SCN 3650 Urban Ecology: Cities as Ecosystems: Urban landscapes are rapidly expanding and globally over 50% of the human population now lives in urban areas. This course investigates the relationship between ecological systems and high density areas of the human population. We will begin by discovering the nature within cities. Frequently when discussing nature, far-off lands of pristine wilderness are envisioned, but these people-less areas are inaccessible and often not relatable for much of the population. Many of the vital ecosystem services for which human life depends are derived from under-appreciated urban habitats. We will also investigate global human demography trends and socio-economic patterns within cities. The course then focuses on envisioning cities as integrated social-ecological systems. Cities and the people who live in them consume land, water, and energy resources that often originate outside the city’s boundaries. Air, water, and solid waste pollution are also produced and distributed widely. We will discuss the limitations and problems within much of the current built environment, but also explore new sustainable and inclusive urban planning strategies that include innovative architectural design and green technologies.
SCN3665 Biomimicry: Design Innovation from Nature: In this course we will investigate the tools and principles of biomimicry, which seek to sustainably solve current challenges by taking inspiration from how nature solves these same problems. Nature provides us with an incredible amount of research and development for effective problem-solving methodologies with the ultimate test for organisms being survival of the fittest. For the past 3.8 billion years, life has evolved strategies that are constantly integrated and optimized to create conditions conducive for life to continue. When biomimicry is well done, it is not just imitation, but rather inspiration using the design principles that nature has shown to be successful. In this course we will begin by investigating life’s principles and applying them to specific product design strategies by asking questions like “How does nature make color?” and “How does nature water-proof something?” The second half of the course will then emphasize ecosystem design to understand how we can use inspiration from ecological function and interconnectedness as a way to solve problems in businesses and organizations.
NST 2020 Ecological Management: The goal of environmental sustainability is to provide for the needs of humans while maintaining and improving the natural systems upon which we depend. In order to do this, we must fully appreciate and understand ecological management strategies for our vital natural resources, such as minerals, water, air, land, food, soil, and biodiversity. In this course we will focus on understanding the ecological principles of natural resource management while exploring new strategies for conservation. Topics that will be discussed in this course include: conflict minerals, carbon sequestration, sustainable food systems, cradle-to-cradle design, ecological restoration and the value of biodiversity. This course will emphasize the methodology of science, critical thinking and problem solving. Ethical issues and business applications associated with environmental conservation are discussed to enhance social responsibility and integrative thinking. The course is an applied ecology course, uniquely designed specifically for business students. We will first determine guiding principles for how healthy ecosystems function and sustain themselves. We will then explore how natural resources and services are altered by the human economy in extracting raw materials and generating waste. At each step we will investigate sustainability-based solutions. Finally we will synthesize the information to discuss our future potentials for ecological conservation.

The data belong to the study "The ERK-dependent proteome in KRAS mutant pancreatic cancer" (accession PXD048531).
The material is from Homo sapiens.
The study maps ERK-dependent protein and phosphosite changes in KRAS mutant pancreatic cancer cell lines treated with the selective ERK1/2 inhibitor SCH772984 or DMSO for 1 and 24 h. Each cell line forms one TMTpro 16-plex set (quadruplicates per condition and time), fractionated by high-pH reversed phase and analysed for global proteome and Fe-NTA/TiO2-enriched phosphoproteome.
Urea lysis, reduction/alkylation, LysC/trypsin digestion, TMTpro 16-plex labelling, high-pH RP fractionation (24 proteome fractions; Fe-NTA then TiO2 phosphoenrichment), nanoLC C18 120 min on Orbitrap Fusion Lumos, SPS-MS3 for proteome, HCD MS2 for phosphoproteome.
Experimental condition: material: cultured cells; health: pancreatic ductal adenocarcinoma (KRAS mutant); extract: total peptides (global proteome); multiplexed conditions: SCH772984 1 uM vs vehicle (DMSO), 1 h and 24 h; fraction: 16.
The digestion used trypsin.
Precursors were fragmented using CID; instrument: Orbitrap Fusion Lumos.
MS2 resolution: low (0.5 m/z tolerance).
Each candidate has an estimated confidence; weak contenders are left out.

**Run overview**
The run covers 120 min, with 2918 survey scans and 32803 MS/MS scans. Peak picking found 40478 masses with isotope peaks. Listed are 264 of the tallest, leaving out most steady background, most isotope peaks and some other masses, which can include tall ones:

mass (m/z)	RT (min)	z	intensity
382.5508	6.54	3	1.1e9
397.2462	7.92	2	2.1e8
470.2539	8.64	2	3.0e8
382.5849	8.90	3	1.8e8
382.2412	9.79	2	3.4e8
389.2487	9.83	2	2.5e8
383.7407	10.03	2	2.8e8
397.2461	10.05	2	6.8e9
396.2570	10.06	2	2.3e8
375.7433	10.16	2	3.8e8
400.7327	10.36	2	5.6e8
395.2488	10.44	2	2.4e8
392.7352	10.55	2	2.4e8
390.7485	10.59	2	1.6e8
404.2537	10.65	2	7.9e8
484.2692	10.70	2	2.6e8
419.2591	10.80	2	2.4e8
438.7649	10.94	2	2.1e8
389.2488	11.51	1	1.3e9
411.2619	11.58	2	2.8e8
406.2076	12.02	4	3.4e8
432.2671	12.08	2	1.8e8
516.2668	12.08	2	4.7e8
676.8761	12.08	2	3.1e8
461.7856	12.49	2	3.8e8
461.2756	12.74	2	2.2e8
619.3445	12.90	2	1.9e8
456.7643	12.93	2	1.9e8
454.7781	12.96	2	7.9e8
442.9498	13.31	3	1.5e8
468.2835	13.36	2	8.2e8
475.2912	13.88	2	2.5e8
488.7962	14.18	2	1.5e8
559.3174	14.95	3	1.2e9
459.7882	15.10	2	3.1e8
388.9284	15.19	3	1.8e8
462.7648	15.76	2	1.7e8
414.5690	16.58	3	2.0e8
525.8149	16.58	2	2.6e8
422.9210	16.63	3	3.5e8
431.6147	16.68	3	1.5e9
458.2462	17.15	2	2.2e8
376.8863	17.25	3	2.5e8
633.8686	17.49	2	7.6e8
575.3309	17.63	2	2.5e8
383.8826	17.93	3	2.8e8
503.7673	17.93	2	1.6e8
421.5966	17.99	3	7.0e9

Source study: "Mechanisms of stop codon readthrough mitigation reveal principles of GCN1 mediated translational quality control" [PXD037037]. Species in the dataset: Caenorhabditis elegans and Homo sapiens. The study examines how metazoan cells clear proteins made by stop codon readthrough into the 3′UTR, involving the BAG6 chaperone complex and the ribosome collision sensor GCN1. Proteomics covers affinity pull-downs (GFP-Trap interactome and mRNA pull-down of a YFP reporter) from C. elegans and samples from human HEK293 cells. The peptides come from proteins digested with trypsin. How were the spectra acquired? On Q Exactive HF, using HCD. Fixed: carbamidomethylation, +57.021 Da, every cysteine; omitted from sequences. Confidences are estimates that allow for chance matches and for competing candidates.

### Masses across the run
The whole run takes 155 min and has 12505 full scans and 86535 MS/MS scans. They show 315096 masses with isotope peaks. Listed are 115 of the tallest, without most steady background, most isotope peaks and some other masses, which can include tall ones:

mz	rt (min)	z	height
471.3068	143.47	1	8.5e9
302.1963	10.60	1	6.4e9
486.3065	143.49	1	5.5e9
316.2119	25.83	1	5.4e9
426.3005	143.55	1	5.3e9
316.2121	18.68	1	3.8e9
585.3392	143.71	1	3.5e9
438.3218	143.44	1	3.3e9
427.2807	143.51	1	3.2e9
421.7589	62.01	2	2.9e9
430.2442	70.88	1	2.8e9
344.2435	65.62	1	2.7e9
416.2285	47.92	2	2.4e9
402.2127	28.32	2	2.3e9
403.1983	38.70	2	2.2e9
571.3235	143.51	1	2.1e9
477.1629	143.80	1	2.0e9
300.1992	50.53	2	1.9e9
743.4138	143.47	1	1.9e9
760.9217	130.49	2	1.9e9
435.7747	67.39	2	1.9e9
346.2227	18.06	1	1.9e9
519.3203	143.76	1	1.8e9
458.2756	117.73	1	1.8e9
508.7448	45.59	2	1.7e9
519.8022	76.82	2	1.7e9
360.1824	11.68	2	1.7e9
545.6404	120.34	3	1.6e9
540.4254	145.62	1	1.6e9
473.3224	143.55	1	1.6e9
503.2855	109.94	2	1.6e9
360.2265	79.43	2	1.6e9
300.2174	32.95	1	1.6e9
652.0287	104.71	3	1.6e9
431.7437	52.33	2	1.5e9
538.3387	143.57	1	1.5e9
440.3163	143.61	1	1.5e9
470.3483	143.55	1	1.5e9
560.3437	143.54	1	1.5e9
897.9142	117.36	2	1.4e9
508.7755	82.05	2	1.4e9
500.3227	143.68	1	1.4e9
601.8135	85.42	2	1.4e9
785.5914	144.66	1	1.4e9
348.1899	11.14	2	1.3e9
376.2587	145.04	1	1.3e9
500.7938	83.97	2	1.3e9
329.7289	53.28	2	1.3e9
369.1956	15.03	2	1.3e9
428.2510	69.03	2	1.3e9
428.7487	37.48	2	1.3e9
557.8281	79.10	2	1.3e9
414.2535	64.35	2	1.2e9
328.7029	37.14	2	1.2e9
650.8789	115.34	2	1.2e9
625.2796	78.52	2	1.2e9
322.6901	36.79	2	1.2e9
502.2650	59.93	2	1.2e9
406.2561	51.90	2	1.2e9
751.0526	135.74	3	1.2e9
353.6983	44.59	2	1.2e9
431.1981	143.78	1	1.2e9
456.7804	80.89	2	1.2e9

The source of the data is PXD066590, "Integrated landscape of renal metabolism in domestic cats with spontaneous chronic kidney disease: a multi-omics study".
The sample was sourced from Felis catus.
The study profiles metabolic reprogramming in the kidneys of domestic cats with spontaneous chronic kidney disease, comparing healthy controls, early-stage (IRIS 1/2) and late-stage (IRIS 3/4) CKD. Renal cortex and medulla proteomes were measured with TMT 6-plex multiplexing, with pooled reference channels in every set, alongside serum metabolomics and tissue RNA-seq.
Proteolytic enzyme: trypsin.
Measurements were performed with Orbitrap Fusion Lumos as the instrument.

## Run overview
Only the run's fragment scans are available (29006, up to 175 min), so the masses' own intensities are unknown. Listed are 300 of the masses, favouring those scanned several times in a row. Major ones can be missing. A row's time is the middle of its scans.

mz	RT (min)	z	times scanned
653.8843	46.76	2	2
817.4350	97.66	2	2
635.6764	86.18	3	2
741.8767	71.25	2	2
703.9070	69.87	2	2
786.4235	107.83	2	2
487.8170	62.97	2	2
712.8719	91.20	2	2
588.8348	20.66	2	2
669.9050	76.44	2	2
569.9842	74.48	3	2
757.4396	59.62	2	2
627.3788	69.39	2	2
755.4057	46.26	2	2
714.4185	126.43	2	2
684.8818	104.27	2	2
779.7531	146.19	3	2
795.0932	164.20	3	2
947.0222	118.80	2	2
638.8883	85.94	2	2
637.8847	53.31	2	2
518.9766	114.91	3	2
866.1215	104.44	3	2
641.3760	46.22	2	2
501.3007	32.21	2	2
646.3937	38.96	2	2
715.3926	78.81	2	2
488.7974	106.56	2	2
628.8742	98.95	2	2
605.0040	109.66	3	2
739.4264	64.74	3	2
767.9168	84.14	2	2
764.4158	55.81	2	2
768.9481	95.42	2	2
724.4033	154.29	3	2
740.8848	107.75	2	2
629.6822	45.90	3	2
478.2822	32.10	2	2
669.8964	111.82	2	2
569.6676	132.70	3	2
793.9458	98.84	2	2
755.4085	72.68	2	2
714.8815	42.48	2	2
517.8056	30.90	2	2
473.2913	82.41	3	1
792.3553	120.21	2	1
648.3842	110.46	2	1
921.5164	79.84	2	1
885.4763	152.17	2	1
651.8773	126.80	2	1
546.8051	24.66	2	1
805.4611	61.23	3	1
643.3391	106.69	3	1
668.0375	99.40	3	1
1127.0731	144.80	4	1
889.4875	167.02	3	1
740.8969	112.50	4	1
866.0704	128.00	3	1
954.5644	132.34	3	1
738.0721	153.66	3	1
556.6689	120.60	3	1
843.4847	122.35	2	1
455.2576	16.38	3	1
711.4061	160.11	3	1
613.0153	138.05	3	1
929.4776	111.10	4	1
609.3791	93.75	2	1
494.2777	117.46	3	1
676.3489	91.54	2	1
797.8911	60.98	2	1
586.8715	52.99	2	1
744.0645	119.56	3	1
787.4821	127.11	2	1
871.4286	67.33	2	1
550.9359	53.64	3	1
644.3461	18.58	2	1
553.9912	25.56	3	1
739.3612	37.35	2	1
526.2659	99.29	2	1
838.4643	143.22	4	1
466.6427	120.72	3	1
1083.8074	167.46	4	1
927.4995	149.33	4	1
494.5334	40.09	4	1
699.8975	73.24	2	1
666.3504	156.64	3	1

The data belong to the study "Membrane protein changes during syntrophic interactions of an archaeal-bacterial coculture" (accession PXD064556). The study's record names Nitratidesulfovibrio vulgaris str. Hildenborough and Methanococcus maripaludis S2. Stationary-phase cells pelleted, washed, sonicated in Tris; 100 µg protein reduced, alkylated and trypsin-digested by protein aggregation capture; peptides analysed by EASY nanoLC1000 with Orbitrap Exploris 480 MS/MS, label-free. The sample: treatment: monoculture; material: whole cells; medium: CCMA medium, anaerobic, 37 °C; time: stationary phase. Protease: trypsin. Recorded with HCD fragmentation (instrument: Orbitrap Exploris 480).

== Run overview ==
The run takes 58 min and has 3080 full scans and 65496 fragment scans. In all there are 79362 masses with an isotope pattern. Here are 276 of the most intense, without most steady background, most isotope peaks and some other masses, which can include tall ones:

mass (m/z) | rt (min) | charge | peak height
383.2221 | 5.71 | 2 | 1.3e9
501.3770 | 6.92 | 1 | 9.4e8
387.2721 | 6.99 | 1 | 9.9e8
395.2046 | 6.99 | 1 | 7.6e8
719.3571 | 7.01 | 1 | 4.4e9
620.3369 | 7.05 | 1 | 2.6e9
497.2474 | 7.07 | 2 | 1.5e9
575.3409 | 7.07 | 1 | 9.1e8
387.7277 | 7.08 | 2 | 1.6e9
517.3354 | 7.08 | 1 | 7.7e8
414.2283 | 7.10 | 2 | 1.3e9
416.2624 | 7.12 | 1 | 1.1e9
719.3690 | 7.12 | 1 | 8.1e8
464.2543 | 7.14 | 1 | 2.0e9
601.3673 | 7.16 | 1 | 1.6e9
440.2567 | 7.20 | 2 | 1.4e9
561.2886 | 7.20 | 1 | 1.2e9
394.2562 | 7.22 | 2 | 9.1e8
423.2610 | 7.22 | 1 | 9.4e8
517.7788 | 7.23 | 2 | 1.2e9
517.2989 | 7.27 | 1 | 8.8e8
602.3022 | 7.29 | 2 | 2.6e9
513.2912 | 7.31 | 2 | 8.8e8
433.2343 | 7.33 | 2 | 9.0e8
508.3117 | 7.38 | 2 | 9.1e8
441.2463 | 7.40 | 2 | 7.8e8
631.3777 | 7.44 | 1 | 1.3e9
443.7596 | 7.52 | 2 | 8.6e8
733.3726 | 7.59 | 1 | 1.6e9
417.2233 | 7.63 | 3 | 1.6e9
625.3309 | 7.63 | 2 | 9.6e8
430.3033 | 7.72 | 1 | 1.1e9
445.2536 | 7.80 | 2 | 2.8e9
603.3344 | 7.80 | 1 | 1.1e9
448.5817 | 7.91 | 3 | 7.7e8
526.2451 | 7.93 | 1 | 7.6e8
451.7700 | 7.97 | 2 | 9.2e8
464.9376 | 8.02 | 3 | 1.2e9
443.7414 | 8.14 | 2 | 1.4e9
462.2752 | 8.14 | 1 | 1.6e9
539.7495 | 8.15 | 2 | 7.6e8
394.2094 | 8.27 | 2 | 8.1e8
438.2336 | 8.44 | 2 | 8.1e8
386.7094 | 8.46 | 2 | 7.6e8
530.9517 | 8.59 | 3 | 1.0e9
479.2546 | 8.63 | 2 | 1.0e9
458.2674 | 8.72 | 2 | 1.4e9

SCN3630 Economic Botany: This course investigates the relationship between plants and society. Without plants and plant products humans would be hungry, naked, and lacking oxygen to breath. We will begin by exploring how plants grow and reproduce and the basics of different plant parts. We will then examine plants as sources of food, materials, perfumes, drugs, and medicines. Throughout the course we will discuss the role plants have played in influencing economics, language, arts, and religion. Current topics of particular interest for this course include the debate over genetically engineered crops, the development of new pharmaceutical medicines, the importance of our natural resources, the changes in human diet, and the use of plant products in new technologies. This course will emphasize the development of skills in critical thinking, synthesis of information, science literacy, hand-on exercises, and current topical issues in plant biology.
ENV4610 Art and Ecology: This trans-disciplinary course is co-taught by an artist and an ecologist and will focus on integrating visual art practices and scientific methodologies as a means of observing, understanding, interpreting, and creatively responding to human driven disturbances and the restoration of nature. We will use art and science and the intersections between these disciplines to investigate the environment through: water, soils and clay, the movement of plants, and landscape ecology. Students will learn a range of contemporary artists whose work is dependent on and responsive to the natural environment. Students will also explore scientific processes for healthy ecological function and human-driven disturbance. Students will be challenged to visualize their scientific observations and creative responses through drawing, graphing, 2 D mixed media, mapping/modeling, and sculpture. It is understood that students will likely be entering the studio art practice at a beginning level, therefore prior art experience is not required.